3.1. Database structure

The database was constructed using Microsoft Access software which offers a number of advantages. It is an extremely powerful relational database tool with excellent application development. In addition, it is both widely used by other organisations, such as EUROSTAT, and is able to support a large number of other database formats. Access, therefore, offers the potential for a great degree of compatibility with other databases that are already established.

The database is designed to minimise duplication of data and retain flexibility to allow interrogation for a wide range of queries. Figure 3.1 outlines the major component data tables held within the database. Four tables hold the information relating to monitoring required for each directive, these are labelled sampling, core, frequency and analysis. The information contained in these is as follows:

  • Sampling: This table contains general information such as directive name, reporting frequency and other general comments;
  • Core: This contains a list of determinands measured for each directive and indicates the type of water sampled along with which specific matrix is involved. This table is the key table in the database structure and provides all of the linking fields for relating different aspects of data;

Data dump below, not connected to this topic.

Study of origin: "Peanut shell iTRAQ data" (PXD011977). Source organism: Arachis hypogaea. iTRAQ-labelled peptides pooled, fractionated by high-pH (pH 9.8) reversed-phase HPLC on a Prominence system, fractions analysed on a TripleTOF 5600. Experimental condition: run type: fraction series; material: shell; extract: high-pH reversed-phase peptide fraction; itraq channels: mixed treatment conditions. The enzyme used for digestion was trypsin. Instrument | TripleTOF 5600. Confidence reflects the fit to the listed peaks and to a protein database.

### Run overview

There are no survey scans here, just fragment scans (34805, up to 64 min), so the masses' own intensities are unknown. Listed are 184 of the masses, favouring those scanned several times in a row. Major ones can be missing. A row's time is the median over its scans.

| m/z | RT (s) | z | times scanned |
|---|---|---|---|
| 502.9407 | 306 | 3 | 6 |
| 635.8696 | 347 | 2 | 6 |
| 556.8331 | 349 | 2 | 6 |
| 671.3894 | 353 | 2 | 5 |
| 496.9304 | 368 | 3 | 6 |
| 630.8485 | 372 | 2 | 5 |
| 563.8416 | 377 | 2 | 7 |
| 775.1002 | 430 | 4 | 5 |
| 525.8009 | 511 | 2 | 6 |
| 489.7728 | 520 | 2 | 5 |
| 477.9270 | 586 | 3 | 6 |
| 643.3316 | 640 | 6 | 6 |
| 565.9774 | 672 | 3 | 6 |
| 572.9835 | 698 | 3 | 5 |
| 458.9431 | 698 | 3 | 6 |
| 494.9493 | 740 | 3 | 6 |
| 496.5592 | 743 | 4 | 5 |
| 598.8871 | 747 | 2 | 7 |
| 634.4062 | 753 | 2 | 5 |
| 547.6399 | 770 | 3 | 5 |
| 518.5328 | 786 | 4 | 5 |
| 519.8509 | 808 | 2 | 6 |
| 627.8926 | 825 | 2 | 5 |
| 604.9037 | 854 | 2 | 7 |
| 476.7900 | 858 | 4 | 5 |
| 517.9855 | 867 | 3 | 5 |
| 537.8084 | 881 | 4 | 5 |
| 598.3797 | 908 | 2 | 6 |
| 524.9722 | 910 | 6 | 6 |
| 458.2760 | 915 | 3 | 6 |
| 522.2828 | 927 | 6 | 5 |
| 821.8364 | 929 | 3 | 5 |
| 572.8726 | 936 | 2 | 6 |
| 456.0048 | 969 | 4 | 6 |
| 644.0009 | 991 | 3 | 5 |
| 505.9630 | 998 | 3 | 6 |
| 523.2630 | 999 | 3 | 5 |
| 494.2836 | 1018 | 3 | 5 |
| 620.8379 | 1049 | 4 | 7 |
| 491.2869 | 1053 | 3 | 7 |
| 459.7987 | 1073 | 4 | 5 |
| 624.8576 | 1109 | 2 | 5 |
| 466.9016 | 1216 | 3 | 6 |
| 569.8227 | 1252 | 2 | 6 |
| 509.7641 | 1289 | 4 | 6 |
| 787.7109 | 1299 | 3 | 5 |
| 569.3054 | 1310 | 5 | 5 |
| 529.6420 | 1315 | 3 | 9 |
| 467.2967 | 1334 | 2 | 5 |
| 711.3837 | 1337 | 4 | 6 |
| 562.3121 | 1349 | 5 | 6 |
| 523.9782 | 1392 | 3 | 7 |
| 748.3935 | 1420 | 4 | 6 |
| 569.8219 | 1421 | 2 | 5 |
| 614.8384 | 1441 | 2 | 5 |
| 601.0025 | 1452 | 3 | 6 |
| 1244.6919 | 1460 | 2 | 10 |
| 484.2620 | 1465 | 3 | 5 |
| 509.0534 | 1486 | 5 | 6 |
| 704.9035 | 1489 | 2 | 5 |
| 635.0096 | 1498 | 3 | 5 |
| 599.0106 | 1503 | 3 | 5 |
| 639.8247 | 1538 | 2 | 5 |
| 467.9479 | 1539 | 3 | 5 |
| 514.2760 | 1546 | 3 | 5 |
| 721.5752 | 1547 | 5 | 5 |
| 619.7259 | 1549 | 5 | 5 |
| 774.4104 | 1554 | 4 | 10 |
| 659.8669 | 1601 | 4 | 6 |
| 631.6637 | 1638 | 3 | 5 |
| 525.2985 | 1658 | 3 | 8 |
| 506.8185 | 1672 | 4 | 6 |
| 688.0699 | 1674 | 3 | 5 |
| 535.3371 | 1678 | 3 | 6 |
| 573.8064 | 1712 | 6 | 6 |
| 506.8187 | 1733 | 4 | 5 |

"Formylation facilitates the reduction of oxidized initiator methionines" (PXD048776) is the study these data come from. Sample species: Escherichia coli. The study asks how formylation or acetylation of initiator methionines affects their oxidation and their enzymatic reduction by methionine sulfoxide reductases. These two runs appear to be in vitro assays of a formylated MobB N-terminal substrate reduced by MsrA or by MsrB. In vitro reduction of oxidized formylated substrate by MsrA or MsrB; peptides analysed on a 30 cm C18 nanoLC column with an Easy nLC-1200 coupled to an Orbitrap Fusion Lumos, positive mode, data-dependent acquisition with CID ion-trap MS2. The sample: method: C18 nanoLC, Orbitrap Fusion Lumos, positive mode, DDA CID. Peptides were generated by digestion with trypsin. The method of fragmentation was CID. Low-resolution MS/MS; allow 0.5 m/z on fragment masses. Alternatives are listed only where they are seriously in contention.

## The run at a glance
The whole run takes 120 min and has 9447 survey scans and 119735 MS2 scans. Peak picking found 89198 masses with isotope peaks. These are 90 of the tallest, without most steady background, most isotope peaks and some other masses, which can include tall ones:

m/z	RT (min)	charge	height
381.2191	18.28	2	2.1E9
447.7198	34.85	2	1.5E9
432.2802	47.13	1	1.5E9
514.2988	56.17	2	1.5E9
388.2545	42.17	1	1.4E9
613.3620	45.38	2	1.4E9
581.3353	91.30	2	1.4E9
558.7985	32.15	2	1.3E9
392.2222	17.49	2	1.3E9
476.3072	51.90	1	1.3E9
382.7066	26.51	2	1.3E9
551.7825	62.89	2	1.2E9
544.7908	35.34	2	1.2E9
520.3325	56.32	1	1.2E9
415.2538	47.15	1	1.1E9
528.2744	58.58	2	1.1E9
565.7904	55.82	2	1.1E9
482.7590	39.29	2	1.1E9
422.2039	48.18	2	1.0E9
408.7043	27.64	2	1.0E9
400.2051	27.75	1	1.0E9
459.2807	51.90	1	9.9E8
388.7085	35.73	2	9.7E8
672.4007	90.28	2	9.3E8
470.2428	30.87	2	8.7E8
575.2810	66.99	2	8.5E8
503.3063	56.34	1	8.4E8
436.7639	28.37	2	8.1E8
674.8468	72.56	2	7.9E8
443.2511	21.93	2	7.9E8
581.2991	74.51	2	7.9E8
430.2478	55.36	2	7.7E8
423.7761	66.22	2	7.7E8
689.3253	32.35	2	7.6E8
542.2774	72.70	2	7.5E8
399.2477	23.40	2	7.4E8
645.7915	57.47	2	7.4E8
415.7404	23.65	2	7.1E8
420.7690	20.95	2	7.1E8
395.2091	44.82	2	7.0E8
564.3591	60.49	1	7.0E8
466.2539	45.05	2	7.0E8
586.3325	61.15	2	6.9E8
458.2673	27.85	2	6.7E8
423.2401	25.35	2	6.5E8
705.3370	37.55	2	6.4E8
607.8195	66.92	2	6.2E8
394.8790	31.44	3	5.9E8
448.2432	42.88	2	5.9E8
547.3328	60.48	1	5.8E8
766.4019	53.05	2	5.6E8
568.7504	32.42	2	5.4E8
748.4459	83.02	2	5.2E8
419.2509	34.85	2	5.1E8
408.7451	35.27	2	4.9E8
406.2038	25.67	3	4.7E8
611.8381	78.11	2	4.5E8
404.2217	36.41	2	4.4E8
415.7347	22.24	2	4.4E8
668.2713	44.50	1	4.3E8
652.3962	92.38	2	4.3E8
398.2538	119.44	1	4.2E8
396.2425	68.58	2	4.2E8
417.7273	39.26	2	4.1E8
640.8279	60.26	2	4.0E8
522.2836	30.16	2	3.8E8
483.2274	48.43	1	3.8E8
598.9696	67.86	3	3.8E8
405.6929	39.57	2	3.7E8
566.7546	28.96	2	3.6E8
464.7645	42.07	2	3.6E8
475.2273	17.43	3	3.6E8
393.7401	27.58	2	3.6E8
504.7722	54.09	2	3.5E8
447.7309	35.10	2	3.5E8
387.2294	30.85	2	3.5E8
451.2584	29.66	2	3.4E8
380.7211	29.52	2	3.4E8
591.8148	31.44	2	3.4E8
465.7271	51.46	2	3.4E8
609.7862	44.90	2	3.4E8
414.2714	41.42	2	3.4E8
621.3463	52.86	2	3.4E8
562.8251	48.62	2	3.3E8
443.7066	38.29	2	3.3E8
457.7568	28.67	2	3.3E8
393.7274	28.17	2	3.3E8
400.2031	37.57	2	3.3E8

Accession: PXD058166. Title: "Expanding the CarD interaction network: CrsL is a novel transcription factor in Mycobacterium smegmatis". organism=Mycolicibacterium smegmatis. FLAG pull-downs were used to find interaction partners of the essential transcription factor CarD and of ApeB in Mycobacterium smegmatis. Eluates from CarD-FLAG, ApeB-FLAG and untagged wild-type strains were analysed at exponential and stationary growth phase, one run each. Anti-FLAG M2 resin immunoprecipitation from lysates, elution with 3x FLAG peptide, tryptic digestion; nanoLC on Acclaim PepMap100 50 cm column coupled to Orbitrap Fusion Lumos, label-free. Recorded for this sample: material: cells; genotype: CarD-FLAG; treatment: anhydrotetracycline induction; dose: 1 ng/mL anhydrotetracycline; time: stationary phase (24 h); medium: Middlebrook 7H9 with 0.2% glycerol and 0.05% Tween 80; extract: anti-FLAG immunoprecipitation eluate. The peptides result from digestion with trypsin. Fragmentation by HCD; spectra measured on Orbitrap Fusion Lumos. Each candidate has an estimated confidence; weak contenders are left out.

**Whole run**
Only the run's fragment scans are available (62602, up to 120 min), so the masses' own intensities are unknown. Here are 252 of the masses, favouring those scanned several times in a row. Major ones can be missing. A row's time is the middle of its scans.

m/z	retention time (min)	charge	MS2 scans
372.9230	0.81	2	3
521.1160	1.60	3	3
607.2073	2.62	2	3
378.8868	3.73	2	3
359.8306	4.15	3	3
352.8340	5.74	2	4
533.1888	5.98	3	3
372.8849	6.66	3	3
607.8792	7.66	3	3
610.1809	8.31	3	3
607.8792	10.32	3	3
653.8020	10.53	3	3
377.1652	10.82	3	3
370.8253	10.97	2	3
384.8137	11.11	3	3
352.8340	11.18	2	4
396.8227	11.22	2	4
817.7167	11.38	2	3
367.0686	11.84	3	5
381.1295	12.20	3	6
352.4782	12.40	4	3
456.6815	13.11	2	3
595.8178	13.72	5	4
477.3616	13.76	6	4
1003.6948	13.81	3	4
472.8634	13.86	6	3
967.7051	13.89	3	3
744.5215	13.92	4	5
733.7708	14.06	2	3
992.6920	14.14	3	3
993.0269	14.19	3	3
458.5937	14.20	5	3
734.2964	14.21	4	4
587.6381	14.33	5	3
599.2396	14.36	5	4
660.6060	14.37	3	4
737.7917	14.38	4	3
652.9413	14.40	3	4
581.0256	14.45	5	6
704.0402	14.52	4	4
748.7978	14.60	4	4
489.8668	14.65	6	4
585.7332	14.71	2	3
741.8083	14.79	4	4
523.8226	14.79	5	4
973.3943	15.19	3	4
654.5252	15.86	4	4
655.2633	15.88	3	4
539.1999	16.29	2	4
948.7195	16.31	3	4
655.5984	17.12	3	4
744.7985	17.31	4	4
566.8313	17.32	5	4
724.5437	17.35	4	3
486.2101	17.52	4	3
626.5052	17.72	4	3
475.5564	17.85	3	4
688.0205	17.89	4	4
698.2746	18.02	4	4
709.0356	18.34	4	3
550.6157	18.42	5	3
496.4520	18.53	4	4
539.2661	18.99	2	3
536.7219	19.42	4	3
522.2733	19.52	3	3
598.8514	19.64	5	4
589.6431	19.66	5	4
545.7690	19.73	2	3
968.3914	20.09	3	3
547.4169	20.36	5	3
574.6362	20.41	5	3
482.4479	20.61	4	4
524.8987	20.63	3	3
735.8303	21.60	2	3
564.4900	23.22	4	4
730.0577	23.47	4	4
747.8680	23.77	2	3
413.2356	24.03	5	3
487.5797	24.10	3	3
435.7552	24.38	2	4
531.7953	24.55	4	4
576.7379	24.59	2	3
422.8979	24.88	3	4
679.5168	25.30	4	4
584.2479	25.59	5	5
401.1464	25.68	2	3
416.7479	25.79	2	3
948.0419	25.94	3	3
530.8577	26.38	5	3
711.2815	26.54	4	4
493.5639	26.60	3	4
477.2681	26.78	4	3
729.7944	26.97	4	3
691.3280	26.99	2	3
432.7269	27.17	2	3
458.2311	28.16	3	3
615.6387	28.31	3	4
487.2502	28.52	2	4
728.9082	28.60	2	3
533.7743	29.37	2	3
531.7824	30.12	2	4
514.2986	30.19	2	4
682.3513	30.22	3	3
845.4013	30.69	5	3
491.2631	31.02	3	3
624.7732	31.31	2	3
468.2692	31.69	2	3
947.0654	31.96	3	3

• Frequency: Holds data related to frequency and sampling strategy for a determinand on a determinand basis;
  • Analysis: Holds data related to methods of analysis associated with each determinand and covers all aspects of analytical method and allows comparison of methods of pre-treatment, limits of detection and AQC procedures.

In the four main tables described above data have been entered as faithfully as possible to that given in the directives (English versions). This reproduction of directive requirements has associated problems, small differences in the words used between one directive and another will mean that the database is incapable of accurately resolving commonalties. To solve these problems the database holds several look-up tables which attempt to standardise aspects of the data contained. A clear illustration of this comes from the determinand look-up table.

Determinand described by directive Standardised term for determinand
Phenol Phenol
Phenols Phenol
Phenolic compounds Phenol

In the above example phenol has been described by different directives in slightly different ways, the introduction of a standardised term allows the database to readily assess commonality. By careful consideration look-up tables can be constructed to assess commonality at any level. For example, the determinand look-up table has been further extended by grouping determinands into broad categories.

Determinand described by directive Standardised term for determinand Broad determinand type
Total ammonium Ammonia Nutrient
Non-ionised ammonia Ammonia Nutrient
Ammonia Ammonia Nutrient
Nitrites Nitrite Nutrient
Nitrite Nitrite Nutrient

This allows comparison between directives in terms of the types of determinand that are required for monitoring.

Figure 3.1 Schematic representation of the major elements of the database structure

Information from the directives was categorised in the database in terms of:

1. Water type (using the seven categories stated in the directives):